You are in for a surprise if you are thinking that fines and fees and shushing librarians are too much to cope with. Libraries have changed. Libraries today have new missions and one of them is to be as senior friendly as possible.
If you can’t get to they library they will come to you via the internet or book mobiles. You can order books, download e-books, conduct research or access tutorials from your living room.
Need a day out. Visit your public library in person. Don’t let poor eyesight keep you home. Libraries have large print book as well as devices to enlarge print further. There are even machines that can turn the printed page into spoken words. Ask a librarian.
The library is the most happening place in town. Arrange for transportation and spend an entire afternoon at the public library. Comfortable chairs, well lighted reading areas, coffee shops and even books for sale for a dollar or less. What more could you want?
Librarians are the friendliest people in the world and they are there to help you, and it won’t cost you a dime.
What would you do if your doctor handed you a prescription with the word “happiness” printed on it? Crazy huh, but Doctors have discovered that loneliness and unhappiness go hand in hand, and they are both detrimental to your health.
Lonely unhappy seniors are at risk for heart attacks, strokes, dementia, and general decline. Statistics reveal that one in six adults over 65 suffer from loneliness, and it’s not going to get better.
Isolation is becoming the norm. People no longer talk to each other. You can go through an entire day without having a conversation with another human being. You text, you shop on-line, you check yourself in at the doctor’s office, you leave and receive phone messages, and you bank without speaking to a live person. It’s sad isn’t it?
What causes isolation, besides any one of the above? Risk factors include living alone, not having family nearby, living with a disability, or not having transportation.
How do you connect:
• Make contact with someone every day, even if it is by phone, internet, or snail mail.
• Take advantage of ride share programs and get out of the house.
• Join a senior center or volunteer
• Walk your dog
• Sign up for visits from a volunteer through your senior center.
People are too busy and preoccupied to make friends anymore. Loneliness is on the rise. The antidote is to make some friends, just a few, but someone you can talk to, someone you enjoy, and someone you can depend on.
Make an effort. Start small by saying hello to your neighbor. What ever happened to the idea of taking a casserole or a plate of cookies to a new neighbor? Do you even know your neighbors?
When you meet someone with similar interest ask if they would like to meet for coffee. There is a chance they might say no, but there is also a chance they might say yes. Don’t be discouraged. Not every interaction will be a good fix, but your options for meeting people are endless. Talk to somebody today!
Let’s take a vacation. Seniors need time off too, even if a lengthy trip feels too exhausting to even think about. You can vacation anywhere; this means that you don’t have to leave your home, your home town, or even your home state to do it.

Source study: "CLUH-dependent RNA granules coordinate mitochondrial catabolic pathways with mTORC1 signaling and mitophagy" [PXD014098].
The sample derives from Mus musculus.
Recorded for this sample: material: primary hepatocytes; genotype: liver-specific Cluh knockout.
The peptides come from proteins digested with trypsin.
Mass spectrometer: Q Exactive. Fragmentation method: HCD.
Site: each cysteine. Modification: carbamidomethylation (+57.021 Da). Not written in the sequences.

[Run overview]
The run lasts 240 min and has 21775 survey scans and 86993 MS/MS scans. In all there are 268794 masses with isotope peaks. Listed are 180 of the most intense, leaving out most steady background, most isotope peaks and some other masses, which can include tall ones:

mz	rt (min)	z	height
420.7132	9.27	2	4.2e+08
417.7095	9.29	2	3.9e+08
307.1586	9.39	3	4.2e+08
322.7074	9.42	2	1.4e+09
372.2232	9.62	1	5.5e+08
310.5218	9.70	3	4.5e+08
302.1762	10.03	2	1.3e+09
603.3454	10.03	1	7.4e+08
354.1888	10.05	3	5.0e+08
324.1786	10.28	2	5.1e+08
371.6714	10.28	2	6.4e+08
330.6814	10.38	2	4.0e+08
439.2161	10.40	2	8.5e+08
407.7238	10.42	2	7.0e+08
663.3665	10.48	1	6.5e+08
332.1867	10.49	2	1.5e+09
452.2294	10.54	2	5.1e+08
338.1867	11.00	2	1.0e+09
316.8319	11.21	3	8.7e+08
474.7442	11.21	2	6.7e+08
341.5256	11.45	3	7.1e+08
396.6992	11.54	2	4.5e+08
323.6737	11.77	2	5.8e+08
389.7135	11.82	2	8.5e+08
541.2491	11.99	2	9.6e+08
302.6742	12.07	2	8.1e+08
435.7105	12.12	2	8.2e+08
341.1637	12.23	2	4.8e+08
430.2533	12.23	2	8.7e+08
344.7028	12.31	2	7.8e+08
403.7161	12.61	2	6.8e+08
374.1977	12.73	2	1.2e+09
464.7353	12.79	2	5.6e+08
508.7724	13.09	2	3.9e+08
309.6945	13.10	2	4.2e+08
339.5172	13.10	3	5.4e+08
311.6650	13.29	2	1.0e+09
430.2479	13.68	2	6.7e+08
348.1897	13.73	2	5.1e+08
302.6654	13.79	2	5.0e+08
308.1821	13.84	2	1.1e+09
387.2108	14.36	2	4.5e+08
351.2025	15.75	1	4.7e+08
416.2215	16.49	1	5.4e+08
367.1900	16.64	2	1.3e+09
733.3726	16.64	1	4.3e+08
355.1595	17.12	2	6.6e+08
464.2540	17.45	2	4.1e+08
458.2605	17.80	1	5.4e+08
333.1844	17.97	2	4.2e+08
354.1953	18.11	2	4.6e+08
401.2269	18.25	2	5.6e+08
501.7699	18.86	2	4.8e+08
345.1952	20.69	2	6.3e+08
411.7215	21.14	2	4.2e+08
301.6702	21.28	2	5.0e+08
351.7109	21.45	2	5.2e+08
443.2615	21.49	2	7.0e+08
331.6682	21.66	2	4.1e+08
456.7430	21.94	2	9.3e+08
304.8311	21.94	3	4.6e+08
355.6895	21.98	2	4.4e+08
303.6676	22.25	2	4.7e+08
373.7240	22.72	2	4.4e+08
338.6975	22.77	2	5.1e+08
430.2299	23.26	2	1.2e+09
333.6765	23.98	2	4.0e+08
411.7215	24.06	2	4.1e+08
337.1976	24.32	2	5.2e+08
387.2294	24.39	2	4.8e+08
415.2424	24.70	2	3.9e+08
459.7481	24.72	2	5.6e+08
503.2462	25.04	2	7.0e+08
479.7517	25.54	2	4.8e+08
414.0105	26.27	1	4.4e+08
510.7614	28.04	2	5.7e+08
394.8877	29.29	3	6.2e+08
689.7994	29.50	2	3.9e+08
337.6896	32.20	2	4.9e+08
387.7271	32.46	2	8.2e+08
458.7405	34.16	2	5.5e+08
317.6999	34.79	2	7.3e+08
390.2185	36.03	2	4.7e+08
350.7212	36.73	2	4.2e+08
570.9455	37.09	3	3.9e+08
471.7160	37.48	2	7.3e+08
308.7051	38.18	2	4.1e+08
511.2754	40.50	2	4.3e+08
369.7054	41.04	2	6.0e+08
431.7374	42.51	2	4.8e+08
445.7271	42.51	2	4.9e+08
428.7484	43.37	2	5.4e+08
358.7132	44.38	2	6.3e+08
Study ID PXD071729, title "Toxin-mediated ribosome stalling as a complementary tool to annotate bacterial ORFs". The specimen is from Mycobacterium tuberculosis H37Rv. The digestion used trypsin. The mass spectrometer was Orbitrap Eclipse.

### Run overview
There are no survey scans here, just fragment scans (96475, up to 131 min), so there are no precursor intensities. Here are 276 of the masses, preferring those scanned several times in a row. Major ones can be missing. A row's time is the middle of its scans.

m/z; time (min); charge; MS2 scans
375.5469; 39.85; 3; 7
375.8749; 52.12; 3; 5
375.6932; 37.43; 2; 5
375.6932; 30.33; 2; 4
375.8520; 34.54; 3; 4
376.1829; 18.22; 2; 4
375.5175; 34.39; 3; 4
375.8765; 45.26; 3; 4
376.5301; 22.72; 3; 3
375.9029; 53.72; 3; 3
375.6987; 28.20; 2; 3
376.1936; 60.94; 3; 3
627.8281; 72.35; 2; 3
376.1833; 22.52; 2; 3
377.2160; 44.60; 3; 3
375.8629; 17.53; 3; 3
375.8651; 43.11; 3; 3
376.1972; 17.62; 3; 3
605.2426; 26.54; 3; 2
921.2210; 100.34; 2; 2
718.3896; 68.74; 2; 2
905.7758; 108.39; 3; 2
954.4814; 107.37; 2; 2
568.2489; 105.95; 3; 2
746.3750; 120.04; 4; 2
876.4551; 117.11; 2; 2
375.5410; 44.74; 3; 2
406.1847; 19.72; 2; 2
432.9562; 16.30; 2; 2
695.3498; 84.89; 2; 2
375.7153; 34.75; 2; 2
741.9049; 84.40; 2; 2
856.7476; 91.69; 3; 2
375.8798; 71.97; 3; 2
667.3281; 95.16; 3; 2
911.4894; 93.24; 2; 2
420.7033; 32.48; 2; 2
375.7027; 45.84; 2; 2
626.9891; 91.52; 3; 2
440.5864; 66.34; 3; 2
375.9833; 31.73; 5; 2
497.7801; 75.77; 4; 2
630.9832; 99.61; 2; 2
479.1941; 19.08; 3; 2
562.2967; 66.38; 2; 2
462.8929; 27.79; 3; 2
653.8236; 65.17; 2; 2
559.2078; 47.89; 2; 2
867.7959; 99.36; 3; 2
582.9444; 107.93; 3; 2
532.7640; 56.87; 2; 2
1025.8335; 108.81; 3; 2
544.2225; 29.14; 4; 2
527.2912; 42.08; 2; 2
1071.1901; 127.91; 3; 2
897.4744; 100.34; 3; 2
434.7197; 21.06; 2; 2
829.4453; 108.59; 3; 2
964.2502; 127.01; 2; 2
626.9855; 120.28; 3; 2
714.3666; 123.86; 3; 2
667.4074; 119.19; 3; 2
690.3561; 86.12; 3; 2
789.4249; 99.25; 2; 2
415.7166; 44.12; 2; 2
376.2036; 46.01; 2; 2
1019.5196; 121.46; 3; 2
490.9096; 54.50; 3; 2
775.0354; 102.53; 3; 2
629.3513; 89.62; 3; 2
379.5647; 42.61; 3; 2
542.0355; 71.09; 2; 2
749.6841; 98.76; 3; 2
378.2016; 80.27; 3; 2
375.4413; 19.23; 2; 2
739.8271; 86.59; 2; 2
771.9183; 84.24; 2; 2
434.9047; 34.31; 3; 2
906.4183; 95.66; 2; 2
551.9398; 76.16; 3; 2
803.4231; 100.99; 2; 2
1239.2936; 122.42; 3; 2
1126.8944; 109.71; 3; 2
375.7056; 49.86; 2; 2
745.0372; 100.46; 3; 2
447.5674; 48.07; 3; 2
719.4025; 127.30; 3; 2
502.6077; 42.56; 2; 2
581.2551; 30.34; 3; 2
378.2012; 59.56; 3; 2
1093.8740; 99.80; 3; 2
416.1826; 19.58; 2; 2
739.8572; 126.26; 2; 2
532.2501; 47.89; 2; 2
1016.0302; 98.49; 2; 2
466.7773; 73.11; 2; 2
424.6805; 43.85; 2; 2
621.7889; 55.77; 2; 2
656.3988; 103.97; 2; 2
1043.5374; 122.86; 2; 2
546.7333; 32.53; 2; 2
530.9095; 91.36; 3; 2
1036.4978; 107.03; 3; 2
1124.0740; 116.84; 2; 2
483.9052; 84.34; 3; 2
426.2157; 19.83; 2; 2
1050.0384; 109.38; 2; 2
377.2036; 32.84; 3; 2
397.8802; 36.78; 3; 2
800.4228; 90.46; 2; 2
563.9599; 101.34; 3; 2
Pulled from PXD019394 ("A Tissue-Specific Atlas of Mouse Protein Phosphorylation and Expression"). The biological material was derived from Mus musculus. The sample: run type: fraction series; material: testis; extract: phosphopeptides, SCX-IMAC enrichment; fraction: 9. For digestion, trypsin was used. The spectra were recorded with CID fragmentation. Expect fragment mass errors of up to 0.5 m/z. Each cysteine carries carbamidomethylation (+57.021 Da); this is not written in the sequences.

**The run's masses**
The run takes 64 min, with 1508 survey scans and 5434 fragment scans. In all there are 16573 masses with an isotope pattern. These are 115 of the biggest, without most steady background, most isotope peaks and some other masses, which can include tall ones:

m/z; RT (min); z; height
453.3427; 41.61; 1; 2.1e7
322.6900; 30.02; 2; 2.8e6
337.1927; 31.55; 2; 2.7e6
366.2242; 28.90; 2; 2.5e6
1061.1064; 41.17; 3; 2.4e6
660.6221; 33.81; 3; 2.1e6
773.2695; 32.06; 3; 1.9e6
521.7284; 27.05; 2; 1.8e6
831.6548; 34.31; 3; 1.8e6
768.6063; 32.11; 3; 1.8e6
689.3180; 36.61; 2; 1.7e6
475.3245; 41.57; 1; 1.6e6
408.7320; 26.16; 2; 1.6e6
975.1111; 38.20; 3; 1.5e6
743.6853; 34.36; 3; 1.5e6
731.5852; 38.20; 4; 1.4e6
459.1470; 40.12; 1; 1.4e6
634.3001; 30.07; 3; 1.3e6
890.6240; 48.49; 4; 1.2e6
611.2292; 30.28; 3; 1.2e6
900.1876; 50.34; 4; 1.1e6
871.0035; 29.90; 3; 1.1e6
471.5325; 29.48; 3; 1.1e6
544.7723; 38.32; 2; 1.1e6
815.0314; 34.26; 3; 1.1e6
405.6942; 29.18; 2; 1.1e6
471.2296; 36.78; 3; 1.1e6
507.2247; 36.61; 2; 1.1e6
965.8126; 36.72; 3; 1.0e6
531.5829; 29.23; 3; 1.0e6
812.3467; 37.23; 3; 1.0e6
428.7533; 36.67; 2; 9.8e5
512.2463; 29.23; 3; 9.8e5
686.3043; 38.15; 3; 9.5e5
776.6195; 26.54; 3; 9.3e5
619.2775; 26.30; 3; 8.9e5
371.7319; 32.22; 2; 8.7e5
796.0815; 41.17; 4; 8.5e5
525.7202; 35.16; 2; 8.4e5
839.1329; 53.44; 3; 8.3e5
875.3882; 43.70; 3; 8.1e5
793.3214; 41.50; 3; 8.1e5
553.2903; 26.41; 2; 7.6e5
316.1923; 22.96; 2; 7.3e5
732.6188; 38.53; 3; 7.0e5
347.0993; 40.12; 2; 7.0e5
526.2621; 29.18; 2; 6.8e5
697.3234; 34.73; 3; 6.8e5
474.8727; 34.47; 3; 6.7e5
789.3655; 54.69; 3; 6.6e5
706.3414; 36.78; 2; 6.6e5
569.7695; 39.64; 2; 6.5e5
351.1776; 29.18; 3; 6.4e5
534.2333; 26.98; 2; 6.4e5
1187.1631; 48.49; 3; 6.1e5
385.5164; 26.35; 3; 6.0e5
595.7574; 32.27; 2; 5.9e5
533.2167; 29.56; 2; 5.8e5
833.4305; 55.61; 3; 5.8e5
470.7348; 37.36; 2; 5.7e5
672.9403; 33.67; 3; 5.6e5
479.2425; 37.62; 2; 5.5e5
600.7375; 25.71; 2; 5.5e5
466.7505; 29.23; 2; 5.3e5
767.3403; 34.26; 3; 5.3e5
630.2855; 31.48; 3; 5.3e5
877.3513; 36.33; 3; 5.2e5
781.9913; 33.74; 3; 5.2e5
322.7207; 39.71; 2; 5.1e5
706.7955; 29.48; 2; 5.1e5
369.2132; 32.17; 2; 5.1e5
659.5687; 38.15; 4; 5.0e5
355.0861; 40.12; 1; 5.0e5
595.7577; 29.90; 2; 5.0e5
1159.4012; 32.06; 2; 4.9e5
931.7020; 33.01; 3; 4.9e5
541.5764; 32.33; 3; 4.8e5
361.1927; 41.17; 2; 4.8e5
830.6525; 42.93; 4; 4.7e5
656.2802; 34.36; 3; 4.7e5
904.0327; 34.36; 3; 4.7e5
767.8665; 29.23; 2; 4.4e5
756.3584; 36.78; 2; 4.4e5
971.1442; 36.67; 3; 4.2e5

You may have to be a little sneaky, or if sneaky isn’t your thing, just let everyone know that you need some time off, and really mean it.
Time “off” means not babysitting, not going to the Friday night soccer games, and not hosting dinner for the family. Travel experts have coined the world “staycations” for what you are going; no need to feel guilty or weird.
Start, they say, by adopting a tourist’s mentality. Pretend you are away, even if you are not, and have some fun. Make a game out of it. Play the tourist; it is okay to send postcards and the odd text or two to let everyone know you are alive and well, but that is all.
Do some of things that you have always wanted to do but never seem to have the time:
• Take a knitting class, reorganize the family photo albums, or just read a book.
• Be a tourist in your own town. Visit museums, aquariums or go to the zoo. Go for drive or bus trip. Get out a map and go somewhere that you haven’t been before or haven’t been back to for a long time.
• Have a picnic in your own backyard or at a nearby park.
Are you getting the idea yet?
• Go to a movie and treat yourself to a bag of buttered popcorn or go to a dinner theater.
• Schedule a massage; some will even come to the house.
• Cater in your meals or go out to eat, like you would on a destination vacation.
Don’t cook or clean. Hire a maid to clean up at the end of the week. The idea is to relax, take walks and play the tourist. No phones, no mail, no visitors…just you on a staycation.
What gets you going in the morning? Yes, I know. A really good cup of coffee is the driving force for many of us, but what about after that? It may be time to figure out the rest of your life.
Enthusiasm and the sense of purpose that you experienced during your younger days often take a nose dive when “the change” is upon you. I’m not talking about changing hormones but about changing lifestyles.
So, what happens now? If slouching around in your pajamas until noon has already lost its appeal, you may need to rethink your life plan.
Let’s examine some options. How did you feel when you woke up this morning? Were you enthused and ready to face the day, or were you already bored and deflated?
I read an article a while back that talked about evaluating all of the activities that make up your day. By all activities I mean everything: volunteer commitments, cooking, cleaning, writing letters, researching the family tree, hobbies, and even your fitness program. Are you having fun yet?
When you work on these activities do you lose track of time? Are you constantly thinking of ways to change them up or make them better? Do you daydream about them when you doing something else? Do you look forward to the next time you can work on them?
If nothing engages you to that point it is time to put on your thinking cap. Try making an old fashioned “to-do” list and organize your days. Think about:
Daily activities: Coffee with friends, read the newspaper, take a walk, plan healthy meals or checking social media.
Weekly activities: Spanish lessons or joining a book club.